The first step is to determine the significance level or threshold of tolerance for error8. In linguistic issues, it is common use to fix the probability of error threshold of 1 in 20, or p < 0.05. Remember that chi-square compares what actually happened to what hypothetically would have happened if all other things were equal. The first thing to do is to calculate the column and row totals, giving (Table 9):



Next, the expected frequencies are calculated. This is done by multiplying the cell's row total by the cell's column total, divided by the sum total of all observations. So, to derive the expected frequency of the modal verb can in the arts corpus, we multiply its cell row total (1043) by its cell column total (561) and divide that product by the sum total (1646):

All the calculations of the expected frequencies of each cell are shown below (Table 10):



Now, we need to measure the size of the difference between the pair of observed and expected frequencies in each cell. This is done with the formula9:

Where O = observed frequency and E = expected frequency. So, for instance, the difference measure for can (in the arts corpus) is:

Next we calculate the difference measure for all cases (can in the art corpus, can in the science corpus, could in the art corpus and could in the science corpus), and add all these measures up. The value of chi-square is the sum of all these calculated values. Thus, the formula for chi-square is as follows:

For our data above, this results in a total chi-square value of: 95.35. Having done this, it is necessary to look at a set of statistical tables to see how significant our chi-square value is. To do this one first requires a further value: the number of degrees of freedom (df)10. This is very simple to work out:

df = (number of columns in the table - 1) * (number of rows in the table - 1).

Which is for our case:

df = (2 –1) * (2 –1 ) = 1

We now look in the table of chi-square values11 in the row for the relevant number of degrees of freedom (1 df.) and the appropriate column of significance level (0.05 in linguistics). Returning to our example, we have a chi-value of 95.35 with df = 1, so according to the distribution table, we would need our chi-value to be equal to or greater than 3.84 (see Table 11), which is true. This means that the difference found between the two sublanguages regarding the use of can and could is statistically significant at p < 0.05, and we can therefore, with quite a high degree of certainty, say that this difference is not due to chance, but due to a true reflection of variation in the two sublanguages.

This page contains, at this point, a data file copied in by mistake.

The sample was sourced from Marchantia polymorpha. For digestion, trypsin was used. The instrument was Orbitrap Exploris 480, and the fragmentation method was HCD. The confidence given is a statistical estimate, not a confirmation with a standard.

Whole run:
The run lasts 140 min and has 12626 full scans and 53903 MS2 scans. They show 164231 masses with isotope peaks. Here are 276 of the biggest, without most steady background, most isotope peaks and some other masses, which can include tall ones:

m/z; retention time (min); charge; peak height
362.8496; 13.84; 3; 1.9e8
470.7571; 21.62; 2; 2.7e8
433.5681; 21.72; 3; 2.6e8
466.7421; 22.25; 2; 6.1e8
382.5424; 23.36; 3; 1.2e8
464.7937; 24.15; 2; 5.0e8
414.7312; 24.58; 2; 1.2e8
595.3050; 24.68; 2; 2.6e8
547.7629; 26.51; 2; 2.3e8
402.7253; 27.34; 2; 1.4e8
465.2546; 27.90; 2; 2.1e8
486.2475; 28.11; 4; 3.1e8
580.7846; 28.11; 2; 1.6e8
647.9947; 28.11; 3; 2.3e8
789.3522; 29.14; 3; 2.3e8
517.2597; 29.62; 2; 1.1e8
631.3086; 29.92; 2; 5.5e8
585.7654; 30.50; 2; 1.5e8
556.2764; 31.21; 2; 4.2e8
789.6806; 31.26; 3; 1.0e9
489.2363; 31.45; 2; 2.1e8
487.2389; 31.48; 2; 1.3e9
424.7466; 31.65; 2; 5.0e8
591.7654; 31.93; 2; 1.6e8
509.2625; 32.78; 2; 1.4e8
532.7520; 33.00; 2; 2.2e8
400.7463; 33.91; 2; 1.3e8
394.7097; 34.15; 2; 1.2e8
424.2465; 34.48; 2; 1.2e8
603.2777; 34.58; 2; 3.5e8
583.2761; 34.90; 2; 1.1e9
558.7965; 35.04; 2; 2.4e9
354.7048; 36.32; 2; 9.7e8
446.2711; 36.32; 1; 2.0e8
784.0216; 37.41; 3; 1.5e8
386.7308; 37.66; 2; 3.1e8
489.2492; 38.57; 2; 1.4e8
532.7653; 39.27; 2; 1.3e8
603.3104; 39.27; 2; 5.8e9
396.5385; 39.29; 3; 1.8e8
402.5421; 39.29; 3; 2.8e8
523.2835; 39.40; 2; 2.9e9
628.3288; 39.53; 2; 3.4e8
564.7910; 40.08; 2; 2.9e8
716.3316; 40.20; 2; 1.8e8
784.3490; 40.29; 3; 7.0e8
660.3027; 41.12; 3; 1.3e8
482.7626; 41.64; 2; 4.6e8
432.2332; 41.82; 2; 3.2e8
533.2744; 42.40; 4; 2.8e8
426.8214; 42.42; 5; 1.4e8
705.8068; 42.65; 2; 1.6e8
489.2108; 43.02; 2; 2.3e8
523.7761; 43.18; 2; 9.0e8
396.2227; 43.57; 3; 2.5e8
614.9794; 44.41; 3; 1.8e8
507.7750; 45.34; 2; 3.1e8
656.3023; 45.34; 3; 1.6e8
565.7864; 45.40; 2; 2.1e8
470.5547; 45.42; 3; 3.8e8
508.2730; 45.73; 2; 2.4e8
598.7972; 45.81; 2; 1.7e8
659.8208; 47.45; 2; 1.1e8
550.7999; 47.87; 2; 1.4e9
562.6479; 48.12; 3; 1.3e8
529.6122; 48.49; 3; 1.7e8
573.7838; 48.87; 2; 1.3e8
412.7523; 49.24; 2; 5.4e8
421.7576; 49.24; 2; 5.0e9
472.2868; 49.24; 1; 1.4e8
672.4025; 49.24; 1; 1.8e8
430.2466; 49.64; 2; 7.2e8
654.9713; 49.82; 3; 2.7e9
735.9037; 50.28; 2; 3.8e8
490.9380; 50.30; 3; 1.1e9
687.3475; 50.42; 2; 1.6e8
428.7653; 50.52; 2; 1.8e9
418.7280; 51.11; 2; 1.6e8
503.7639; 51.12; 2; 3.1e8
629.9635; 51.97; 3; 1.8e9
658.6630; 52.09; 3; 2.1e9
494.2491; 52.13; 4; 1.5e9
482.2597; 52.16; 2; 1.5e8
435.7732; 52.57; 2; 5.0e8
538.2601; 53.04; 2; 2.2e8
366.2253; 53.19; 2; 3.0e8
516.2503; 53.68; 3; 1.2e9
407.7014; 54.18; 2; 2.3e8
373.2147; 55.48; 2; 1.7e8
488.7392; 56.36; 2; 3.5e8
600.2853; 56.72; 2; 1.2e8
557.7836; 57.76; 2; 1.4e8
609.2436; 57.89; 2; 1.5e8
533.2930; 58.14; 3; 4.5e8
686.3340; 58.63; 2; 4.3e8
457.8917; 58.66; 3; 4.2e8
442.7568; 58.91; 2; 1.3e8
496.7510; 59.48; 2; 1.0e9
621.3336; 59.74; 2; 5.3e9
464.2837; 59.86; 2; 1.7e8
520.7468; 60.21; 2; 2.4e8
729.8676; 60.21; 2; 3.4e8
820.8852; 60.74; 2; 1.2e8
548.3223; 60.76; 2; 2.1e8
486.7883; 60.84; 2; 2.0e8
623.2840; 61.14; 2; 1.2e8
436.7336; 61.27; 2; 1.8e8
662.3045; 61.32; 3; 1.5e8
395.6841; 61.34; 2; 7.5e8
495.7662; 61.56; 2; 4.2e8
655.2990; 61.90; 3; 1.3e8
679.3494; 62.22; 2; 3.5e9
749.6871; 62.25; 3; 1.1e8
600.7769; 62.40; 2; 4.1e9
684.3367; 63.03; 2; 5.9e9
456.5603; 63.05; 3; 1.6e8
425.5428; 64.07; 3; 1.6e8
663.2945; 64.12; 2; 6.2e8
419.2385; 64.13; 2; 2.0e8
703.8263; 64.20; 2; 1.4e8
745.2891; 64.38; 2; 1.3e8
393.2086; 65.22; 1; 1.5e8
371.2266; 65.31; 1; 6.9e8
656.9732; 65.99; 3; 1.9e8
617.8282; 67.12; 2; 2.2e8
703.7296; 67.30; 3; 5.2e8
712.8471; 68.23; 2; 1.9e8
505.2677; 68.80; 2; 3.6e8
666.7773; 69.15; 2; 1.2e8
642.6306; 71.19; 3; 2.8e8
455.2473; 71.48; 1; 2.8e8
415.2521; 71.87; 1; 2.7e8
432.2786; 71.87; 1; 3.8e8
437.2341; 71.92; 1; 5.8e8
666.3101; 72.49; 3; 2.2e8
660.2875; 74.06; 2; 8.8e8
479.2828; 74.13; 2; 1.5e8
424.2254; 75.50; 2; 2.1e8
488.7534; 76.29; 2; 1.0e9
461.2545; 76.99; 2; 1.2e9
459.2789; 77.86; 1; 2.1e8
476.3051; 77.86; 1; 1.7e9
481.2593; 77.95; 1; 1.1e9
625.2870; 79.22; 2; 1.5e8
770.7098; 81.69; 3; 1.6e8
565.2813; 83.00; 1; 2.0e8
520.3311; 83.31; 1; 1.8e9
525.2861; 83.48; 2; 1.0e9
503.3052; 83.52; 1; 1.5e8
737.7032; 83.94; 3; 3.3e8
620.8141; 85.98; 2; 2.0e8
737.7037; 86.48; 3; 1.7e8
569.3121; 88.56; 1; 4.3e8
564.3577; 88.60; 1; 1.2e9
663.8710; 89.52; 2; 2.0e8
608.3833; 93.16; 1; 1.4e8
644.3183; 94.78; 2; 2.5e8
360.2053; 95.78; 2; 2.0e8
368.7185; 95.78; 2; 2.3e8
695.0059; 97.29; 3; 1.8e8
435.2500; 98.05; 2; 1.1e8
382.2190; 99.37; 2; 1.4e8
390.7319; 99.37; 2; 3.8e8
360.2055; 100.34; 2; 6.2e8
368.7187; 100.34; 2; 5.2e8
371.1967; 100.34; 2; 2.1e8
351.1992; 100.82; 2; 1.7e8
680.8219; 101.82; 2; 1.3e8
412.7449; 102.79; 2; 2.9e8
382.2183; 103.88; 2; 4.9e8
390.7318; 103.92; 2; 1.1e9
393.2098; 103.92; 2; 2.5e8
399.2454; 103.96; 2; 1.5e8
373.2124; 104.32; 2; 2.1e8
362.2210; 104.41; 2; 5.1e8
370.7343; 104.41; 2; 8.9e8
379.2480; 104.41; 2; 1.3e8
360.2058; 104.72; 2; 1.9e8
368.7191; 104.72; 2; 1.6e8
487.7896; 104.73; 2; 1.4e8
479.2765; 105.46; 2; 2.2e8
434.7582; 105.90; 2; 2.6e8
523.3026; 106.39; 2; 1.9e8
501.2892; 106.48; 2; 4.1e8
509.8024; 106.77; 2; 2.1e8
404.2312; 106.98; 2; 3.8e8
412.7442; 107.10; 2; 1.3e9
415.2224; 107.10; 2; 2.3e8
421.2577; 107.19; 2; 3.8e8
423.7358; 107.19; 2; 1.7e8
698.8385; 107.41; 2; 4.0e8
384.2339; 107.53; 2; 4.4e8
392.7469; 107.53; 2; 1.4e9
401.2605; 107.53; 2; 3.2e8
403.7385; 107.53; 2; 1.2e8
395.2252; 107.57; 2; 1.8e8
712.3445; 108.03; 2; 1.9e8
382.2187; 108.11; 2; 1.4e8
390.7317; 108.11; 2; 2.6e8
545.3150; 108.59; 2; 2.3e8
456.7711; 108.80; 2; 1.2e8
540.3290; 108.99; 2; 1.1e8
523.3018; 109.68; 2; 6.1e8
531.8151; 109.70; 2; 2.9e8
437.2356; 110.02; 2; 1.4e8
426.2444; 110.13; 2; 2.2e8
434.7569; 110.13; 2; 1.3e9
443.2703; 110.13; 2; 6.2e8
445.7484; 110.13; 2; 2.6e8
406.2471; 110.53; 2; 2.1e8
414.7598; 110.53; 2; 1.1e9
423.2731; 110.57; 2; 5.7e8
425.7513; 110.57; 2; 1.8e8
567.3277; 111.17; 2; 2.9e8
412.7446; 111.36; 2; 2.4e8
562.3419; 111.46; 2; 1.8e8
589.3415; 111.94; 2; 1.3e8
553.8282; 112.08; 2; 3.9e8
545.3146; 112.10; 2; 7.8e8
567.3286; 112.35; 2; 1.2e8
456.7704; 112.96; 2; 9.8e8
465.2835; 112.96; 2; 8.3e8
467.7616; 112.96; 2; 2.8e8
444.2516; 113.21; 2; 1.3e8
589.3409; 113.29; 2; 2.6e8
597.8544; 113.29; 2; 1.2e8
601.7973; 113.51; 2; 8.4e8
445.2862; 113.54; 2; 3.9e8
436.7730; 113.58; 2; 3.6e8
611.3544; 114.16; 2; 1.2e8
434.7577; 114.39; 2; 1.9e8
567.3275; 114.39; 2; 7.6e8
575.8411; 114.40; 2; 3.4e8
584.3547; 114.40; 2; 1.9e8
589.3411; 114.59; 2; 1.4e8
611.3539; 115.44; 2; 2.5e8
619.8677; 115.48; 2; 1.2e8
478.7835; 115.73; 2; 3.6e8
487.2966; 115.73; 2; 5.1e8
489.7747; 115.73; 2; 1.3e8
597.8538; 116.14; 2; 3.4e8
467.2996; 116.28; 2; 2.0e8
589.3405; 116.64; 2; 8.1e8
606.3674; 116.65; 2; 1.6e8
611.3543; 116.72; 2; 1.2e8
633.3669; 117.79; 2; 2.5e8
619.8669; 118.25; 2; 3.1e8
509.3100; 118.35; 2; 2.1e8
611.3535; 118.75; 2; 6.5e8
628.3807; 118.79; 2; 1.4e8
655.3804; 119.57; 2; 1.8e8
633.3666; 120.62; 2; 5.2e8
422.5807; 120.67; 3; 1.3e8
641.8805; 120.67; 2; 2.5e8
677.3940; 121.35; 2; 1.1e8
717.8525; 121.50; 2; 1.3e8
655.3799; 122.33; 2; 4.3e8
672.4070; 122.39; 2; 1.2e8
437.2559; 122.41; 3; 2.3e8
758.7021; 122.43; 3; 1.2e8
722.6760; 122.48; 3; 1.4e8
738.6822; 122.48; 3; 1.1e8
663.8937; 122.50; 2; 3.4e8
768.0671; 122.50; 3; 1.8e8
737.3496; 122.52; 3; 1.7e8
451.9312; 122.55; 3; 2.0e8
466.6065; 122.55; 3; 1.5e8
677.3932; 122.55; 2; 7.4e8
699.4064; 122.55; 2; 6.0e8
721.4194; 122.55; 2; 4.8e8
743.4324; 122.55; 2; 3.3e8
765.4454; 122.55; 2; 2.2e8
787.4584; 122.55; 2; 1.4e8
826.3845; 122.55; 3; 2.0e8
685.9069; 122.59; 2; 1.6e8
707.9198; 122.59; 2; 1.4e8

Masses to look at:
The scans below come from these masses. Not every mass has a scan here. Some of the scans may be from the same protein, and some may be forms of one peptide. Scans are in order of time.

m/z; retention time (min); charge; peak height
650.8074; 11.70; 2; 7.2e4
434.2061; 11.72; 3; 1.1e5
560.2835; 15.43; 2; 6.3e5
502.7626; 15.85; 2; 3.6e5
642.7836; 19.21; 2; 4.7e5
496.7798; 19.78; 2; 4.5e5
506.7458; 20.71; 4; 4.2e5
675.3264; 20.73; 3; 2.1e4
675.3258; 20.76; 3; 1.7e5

3.2. Z-score

Up to this point we have been dealing just with single items without paying attention to the co-text, that is the words on either side of the item under investigation. These co-textual words are known as collocations. Collocation has been defined as "the occurrence of two or more words within a short space of each other in a text" (Sinclair 1991: 170).

Concordance lines12 hold the primary information needed for collocation analysis. Approaches for the extraction of collocations may range from simple frequency information for words that occur near to the keyword, to the application of sophisticated statistical techniques, which calculate the figures needed for the comparison, and use them to produce measures of significance.

The most basic and naïve form of collocation analysis provided by concordance packages is to produce a frequency list of all the words occurring within predetermined proximity limits (span). As an example, we extracted the occurrences of the lemma KEEP (keep, keep'em, keeping, keeps, kept) in the arts corpus, by means of the concordance program Monoconc13, using a fixed span of six words on either side of the keyword (see Appendix 1). However, as already mentioned, the major drawback with the data obtained is that the use of raw frequencies highlights the very common words, despite the fact that they are unlikely to provide conclusive evidence of significant collocation patterns. So, we discarded the purely grammatical words (close-class items) and also deleted low frequency words, leaving just those that co-occur at least three times. This would leave us with just:

going 5
hands 4
feet 3
house 3
pony 3
well 3

All of these could form fairly strong patterns with KEEP and would be worth investigating further.